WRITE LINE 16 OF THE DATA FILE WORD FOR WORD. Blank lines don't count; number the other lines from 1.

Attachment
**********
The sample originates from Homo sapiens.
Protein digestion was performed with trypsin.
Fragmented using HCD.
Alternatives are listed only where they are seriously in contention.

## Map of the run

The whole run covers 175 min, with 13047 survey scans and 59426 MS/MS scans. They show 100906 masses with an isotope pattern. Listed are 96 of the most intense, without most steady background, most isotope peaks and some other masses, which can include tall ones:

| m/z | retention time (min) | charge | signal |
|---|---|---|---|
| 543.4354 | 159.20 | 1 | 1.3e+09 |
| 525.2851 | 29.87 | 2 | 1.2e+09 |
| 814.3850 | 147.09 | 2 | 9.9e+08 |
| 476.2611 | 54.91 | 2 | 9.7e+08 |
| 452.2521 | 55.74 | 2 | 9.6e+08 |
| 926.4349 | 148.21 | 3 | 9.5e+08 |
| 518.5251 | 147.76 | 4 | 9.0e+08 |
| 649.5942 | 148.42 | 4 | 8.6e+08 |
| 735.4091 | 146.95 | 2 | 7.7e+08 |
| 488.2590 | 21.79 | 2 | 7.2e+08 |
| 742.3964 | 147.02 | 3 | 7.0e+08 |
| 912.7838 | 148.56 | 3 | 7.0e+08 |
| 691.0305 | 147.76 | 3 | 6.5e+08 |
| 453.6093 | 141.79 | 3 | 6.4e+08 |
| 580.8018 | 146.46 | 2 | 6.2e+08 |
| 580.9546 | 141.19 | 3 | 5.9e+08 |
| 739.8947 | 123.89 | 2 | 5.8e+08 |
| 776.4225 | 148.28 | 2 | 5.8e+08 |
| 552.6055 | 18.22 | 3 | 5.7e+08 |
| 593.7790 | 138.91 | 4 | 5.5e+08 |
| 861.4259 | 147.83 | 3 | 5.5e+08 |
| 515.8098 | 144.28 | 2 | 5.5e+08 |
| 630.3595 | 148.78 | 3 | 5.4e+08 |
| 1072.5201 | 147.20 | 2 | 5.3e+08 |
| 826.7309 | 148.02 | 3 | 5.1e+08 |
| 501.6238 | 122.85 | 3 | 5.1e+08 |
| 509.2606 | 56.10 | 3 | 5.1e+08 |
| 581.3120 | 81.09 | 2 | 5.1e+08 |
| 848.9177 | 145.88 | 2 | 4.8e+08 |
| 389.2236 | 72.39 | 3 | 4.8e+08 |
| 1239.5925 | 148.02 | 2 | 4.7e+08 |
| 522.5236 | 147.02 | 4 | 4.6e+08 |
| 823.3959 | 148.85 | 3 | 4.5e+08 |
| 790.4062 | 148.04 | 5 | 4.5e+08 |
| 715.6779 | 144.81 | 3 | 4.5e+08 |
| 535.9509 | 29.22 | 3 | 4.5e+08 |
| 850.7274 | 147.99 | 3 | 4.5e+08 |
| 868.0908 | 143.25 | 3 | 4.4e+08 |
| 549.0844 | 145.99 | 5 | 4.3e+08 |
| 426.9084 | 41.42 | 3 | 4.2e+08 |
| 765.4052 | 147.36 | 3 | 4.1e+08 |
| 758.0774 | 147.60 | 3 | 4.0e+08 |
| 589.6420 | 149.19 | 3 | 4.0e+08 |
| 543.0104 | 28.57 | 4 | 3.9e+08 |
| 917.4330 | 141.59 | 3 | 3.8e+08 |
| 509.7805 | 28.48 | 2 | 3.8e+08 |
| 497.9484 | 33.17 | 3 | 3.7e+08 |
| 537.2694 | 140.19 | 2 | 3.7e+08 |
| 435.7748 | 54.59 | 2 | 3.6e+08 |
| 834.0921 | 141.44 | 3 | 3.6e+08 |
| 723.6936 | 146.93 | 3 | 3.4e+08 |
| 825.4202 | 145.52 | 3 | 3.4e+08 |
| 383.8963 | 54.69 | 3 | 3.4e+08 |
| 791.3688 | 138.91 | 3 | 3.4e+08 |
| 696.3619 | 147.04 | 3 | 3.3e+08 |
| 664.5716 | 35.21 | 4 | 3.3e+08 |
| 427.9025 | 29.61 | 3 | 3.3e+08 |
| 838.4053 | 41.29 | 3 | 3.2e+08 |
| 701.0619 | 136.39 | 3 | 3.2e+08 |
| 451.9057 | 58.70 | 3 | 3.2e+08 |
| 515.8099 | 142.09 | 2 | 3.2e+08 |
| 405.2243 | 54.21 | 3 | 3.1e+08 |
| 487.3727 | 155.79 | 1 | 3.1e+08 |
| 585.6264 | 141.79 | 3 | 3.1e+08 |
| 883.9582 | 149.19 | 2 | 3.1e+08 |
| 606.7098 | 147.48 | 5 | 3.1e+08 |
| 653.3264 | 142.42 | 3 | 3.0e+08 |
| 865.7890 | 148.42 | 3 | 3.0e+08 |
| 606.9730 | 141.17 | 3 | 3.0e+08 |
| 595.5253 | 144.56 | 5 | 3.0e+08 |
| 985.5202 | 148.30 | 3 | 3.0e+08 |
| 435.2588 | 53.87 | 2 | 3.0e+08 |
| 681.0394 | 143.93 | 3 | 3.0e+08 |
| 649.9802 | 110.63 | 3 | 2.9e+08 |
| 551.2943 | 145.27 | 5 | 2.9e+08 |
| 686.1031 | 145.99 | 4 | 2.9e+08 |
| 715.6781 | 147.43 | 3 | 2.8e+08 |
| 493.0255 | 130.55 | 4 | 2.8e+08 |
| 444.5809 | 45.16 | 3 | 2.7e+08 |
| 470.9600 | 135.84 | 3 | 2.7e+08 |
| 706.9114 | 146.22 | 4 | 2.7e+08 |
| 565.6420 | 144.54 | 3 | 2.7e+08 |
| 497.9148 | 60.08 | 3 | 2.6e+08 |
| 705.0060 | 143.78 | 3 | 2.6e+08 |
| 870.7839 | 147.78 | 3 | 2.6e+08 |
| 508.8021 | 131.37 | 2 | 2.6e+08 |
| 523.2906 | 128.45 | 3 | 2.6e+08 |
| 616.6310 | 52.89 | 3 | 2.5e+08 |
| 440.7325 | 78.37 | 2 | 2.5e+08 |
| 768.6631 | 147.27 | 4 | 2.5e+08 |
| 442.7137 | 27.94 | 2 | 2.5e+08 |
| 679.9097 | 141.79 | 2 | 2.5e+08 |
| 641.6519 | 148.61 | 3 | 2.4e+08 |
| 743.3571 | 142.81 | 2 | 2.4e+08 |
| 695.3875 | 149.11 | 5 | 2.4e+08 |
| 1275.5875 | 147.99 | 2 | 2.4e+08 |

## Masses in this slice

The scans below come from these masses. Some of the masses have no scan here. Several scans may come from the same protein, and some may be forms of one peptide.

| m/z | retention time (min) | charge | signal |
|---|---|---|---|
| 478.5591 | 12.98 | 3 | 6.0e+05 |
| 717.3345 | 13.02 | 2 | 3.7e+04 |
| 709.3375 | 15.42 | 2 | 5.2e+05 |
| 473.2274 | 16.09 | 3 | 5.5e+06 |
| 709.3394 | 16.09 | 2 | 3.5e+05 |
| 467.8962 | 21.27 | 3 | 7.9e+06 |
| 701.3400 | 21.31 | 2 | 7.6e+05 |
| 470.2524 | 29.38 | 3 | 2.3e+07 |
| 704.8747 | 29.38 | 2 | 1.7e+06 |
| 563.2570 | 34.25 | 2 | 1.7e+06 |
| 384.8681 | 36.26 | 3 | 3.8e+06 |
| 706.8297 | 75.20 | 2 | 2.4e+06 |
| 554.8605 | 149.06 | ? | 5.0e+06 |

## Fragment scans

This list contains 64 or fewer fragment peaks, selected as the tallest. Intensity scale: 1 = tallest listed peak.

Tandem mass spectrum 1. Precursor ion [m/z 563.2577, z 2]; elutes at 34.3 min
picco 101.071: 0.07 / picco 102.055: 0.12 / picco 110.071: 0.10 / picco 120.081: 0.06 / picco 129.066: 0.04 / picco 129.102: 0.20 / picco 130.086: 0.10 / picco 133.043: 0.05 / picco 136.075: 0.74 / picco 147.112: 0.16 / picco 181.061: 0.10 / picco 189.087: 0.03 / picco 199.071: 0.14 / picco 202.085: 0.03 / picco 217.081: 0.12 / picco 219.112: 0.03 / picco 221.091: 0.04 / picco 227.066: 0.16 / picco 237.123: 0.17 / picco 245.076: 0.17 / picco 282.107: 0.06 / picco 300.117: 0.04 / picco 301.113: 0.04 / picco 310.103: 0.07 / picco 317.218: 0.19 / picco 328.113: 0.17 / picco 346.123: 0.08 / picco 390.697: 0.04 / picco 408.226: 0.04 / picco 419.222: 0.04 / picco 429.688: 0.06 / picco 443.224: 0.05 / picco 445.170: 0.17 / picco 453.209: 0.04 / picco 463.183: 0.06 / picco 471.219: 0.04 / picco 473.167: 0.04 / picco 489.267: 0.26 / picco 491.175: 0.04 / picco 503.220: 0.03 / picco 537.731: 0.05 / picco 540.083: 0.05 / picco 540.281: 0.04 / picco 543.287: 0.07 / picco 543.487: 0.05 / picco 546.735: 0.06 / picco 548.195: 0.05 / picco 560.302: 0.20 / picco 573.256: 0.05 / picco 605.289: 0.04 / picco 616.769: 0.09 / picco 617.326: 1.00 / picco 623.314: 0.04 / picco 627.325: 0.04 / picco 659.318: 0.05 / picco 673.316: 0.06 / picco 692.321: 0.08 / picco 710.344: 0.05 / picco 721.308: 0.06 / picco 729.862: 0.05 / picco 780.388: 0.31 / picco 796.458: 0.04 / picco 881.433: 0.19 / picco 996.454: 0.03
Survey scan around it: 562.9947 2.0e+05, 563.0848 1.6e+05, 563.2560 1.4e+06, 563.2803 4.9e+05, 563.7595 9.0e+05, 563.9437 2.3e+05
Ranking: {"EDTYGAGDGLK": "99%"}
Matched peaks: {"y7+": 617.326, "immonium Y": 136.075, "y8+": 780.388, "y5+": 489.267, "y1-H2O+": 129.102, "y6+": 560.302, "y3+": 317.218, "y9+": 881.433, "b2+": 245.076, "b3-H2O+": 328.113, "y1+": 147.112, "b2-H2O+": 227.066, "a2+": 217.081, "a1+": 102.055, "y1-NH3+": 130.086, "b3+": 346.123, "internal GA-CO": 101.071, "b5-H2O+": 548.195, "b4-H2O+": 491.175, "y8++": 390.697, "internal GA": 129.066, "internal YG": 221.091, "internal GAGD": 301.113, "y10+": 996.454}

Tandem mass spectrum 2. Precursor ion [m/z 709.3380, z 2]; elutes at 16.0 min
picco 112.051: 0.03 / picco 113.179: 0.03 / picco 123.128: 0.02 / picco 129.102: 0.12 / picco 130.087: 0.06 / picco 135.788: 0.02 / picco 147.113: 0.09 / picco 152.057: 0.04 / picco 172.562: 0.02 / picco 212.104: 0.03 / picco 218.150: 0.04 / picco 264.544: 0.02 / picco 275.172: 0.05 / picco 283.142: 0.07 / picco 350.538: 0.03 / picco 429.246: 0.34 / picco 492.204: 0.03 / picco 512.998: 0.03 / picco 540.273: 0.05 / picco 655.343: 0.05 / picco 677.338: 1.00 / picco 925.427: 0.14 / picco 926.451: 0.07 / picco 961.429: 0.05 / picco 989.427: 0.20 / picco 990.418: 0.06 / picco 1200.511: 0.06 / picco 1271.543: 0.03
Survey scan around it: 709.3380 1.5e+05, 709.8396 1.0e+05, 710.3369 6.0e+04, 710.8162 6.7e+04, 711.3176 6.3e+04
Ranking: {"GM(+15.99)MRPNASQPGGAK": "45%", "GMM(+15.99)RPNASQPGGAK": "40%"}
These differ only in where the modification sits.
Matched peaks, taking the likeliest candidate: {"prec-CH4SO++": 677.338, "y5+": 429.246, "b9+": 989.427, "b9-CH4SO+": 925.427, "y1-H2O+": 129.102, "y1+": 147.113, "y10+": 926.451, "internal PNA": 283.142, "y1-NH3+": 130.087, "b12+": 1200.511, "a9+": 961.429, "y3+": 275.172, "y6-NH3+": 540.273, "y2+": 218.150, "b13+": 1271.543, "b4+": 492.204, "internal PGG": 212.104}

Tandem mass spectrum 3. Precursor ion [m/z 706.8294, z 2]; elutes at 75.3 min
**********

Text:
| 649.5942 | 148.42 | 4 | 8.6e+08 |